The group formed by former New York City Mayor Michael Bloomberg is trying to pressure political candidates to come out publicly in support of some gun control measures.

Everytown for Gun Safety on Monday released a questionnaire it's sending to candidates as it decides which ones to support in this year's midterm elections.

This questionnaire and the hiring of field staff in more than a dozen key states are the result of Bloomberg's pledge in April to spend $50 million this election year to help support candidates who will back further gun control efforts and to combat the politically powerful National Rifle Association.

Among the issues his group will ask candidates about include one of its priorities: closing the so-called gun show loophole where not everyone who buys a gun at a show must undergo a background check.

Other issues it asks about include tightening possession restrictions on domestic abusers, prosecuting gun traffickers and preventing access by children to guns, according to a copy of the questionnaire.

"Now it is time for political candidates to tell us where they stand," John Feinblatt, president of Everytown for Gun Safety, told reporters Monday on a conference call.

"For too long candidates only heard from the gun lobby."

As it decides whether to endorse candidates, the NRA gives them letter grades based on a private survey as well as their records. Group officials told CNN they believe history has shown loyalty is not just based on how much money is spent trying to build loyalty.

"The power of the NRA does not come from the questionnaires we send to people who are running," spokesman Andrew Arulanandam said.

"The power of the NRA comes from our 5 million plus dues paying members."

It is expected that by early fall the NRA will have made all of its mid-term endorsements.

As a political force, Everytown is trying to match the success seen by the NRA.

Everytown officials acknowledge gun control advocates need to do a better job of mobilizing their supporters and say this year's election will begin to show whether they can succeed.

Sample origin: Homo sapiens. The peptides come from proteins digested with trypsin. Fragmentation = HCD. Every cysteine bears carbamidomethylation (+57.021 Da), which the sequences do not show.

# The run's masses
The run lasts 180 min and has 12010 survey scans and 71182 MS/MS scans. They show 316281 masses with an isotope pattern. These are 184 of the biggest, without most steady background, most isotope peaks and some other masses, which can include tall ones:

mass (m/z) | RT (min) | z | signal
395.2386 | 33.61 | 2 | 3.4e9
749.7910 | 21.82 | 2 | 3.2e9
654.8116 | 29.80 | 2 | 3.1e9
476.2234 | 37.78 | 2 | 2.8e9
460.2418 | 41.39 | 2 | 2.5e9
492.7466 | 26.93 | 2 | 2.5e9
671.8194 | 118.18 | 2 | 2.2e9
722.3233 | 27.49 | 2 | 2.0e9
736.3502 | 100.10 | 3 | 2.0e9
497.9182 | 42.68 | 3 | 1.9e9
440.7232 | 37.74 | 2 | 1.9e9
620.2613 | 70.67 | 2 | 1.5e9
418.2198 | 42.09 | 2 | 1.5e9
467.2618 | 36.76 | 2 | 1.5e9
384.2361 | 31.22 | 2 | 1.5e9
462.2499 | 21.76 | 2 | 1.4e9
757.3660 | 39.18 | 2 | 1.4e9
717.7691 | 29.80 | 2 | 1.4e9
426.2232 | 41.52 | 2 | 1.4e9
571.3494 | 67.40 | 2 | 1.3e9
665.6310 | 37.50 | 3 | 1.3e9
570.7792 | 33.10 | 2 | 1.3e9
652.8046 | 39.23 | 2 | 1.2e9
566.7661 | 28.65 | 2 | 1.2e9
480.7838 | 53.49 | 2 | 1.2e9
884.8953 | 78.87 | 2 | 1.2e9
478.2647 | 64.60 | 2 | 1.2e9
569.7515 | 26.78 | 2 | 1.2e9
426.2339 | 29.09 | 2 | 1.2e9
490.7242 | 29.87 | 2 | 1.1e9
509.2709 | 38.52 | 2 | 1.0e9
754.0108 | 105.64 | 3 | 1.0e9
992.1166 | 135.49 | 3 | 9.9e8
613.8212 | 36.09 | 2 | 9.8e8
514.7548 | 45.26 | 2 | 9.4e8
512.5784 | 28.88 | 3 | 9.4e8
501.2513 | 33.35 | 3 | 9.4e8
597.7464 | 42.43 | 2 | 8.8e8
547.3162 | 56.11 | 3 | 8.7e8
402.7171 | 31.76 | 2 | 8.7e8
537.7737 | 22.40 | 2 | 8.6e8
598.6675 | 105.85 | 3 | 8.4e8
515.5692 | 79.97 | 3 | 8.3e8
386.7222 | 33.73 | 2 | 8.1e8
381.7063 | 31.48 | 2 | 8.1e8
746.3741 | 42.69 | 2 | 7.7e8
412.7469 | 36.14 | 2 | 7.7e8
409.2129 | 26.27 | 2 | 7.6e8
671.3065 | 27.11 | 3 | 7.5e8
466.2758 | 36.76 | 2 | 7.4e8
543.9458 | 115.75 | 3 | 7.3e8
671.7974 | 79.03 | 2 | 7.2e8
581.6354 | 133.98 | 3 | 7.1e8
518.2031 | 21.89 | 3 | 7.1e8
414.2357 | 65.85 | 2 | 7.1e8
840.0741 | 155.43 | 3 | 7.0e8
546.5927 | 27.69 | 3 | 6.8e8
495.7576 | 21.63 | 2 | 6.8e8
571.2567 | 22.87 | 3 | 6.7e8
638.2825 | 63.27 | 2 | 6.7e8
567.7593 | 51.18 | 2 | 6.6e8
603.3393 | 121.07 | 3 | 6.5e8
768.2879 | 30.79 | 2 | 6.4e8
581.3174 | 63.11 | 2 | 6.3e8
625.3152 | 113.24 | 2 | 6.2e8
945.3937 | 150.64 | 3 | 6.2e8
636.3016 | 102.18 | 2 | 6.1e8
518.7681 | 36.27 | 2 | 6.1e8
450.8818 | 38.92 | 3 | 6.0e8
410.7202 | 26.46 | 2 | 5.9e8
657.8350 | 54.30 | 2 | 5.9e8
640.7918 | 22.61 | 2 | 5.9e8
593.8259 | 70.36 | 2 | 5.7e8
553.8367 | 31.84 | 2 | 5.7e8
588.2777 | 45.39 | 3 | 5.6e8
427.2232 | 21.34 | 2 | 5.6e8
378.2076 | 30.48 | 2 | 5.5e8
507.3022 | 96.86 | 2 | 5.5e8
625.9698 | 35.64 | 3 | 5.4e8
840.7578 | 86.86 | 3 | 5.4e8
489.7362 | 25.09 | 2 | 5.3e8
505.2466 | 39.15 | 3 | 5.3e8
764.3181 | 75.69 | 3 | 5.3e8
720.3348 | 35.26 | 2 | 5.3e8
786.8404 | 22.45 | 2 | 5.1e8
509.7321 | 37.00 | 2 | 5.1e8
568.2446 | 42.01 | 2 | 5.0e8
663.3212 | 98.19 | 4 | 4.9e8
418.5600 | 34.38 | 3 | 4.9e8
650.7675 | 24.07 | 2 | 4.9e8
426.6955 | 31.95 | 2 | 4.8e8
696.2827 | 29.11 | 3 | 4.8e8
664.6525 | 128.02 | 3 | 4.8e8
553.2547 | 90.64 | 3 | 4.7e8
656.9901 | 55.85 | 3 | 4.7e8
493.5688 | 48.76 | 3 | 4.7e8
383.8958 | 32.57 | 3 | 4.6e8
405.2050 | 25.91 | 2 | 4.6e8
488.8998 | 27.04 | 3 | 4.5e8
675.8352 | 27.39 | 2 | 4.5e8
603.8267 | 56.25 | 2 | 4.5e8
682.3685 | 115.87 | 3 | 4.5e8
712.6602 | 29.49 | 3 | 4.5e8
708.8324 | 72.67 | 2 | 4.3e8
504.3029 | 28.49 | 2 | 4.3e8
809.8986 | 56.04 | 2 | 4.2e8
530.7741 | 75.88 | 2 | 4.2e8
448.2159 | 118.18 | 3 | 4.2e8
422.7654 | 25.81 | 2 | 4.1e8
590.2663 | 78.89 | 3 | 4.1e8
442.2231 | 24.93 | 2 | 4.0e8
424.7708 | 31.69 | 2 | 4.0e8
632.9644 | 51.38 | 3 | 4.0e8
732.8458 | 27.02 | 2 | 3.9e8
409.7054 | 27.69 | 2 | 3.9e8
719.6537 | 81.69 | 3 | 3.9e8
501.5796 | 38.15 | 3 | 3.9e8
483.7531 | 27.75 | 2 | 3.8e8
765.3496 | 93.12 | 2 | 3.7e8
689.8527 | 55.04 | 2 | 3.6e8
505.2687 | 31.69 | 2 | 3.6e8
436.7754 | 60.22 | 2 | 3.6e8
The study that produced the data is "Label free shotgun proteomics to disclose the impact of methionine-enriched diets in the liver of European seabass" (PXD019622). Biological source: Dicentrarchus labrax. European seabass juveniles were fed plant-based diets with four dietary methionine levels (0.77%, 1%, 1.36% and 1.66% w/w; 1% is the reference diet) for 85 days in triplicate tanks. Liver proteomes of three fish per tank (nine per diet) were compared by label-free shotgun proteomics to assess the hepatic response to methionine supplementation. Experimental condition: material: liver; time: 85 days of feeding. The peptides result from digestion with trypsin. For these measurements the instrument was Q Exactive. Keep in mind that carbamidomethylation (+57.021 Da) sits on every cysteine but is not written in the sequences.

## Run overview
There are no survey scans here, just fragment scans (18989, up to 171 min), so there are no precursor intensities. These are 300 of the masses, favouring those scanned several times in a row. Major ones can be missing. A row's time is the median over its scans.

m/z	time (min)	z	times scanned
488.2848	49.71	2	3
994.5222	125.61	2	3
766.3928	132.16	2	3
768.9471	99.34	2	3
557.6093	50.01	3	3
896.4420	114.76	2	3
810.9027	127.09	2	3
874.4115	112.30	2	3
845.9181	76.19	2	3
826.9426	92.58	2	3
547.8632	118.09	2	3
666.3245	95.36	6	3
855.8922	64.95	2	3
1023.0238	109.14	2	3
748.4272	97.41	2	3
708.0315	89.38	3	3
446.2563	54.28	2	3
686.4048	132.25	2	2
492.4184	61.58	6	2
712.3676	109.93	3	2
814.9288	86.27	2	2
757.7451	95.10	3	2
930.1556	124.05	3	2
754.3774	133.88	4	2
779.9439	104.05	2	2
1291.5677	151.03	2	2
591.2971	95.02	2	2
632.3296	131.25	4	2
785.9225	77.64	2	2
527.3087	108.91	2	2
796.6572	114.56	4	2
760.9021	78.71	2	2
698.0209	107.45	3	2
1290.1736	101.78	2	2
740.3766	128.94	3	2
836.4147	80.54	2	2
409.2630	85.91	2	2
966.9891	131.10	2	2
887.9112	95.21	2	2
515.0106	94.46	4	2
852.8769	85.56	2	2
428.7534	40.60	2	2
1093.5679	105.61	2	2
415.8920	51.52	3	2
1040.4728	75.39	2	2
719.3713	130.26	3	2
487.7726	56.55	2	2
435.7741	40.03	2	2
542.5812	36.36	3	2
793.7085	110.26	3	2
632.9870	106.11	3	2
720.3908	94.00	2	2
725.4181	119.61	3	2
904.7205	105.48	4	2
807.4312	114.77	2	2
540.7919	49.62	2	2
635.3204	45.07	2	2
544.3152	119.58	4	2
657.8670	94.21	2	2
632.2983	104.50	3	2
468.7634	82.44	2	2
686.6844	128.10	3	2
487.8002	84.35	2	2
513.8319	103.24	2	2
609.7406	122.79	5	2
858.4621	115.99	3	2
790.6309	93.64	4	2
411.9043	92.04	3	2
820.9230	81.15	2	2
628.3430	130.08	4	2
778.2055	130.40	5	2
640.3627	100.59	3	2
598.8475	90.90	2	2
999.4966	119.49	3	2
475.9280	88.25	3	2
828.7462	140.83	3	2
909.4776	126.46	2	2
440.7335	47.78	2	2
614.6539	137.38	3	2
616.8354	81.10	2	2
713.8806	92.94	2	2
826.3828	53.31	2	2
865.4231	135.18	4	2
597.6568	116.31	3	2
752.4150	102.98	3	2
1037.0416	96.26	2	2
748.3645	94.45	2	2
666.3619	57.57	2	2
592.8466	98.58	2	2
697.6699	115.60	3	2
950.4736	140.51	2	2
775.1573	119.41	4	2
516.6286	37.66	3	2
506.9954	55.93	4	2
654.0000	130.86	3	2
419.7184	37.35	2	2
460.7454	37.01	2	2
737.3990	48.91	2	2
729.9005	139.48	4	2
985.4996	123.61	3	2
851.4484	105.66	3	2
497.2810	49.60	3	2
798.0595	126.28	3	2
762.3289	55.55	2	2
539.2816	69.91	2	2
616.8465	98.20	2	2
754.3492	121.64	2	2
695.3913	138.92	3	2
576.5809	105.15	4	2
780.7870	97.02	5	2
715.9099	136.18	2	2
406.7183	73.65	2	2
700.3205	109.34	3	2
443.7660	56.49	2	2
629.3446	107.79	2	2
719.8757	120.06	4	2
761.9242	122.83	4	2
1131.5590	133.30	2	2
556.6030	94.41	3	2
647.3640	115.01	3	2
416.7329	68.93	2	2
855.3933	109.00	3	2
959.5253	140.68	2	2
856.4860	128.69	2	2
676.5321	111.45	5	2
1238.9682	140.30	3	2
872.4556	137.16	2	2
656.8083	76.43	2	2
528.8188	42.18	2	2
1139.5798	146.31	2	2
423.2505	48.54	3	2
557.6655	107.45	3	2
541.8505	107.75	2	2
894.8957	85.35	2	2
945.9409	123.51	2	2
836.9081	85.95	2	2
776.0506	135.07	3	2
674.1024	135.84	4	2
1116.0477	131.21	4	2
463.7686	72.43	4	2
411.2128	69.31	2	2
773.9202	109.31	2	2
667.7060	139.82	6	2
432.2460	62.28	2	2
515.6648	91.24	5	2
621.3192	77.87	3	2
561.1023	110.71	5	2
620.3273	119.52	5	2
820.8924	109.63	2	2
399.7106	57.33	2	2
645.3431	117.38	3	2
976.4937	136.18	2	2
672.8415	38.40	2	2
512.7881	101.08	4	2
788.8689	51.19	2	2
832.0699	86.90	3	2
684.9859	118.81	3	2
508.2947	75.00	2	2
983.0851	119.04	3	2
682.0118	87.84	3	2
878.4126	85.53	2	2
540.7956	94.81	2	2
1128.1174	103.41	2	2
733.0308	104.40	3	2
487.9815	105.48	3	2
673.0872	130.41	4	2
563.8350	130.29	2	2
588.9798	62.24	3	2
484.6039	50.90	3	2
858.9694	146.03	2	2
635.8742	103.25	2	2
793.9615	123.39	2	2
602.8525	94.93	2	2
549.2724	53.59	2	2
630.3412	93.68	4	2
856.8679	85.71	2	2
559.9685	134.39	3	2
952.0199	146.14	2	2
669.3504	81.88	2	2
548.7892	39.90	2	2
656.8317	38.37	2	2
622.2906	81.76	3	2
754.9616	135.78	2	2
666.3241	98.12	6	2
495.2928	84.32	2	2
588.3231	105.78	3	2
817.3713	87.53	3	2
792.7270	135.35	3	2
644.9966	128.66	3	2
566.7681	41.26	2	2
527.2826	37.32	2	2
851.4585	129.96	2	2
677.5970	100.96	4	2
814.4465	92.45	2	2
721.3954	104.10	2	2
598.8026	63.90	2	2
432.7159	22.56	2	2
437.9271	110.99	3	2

This year will be the "first chance... not (the) last chance," senior adviser Mitch Stewart told reporters.

Stewart is a veteran of the Obama 2008 and 2012 campaigns. He said this effort will be data and metrics-driven, similar to what he oversaw in those campaigns. To help bolster its ranks of volunteers, help identify and communicate with voters who are supporters and to help mobilize their turnout at the polls, Everytown is hiring field staff in more than a dozen politically key states, including Arizona, Colorado, Minnesota, Montana, Nevada, New Hampshire, North Carolina, Ohio, Oregon, Pennsylvania, Texas and Virginia.

Group officials said the questionnaire is part one of their Gun Sense Voter Campaign, which is trying to mobilize one million Americans to vote in the midterms for those candidates who pledge to support gun safety measures. They say so far more than 650,000 have signed.

While polls have shown a majority of Americans support stricter background checks, the Senate last year failed to pass that as well as other measures despite the emotional fallout from the Newtown, Connecticut, school shooting and a strong push for the measures from the White House.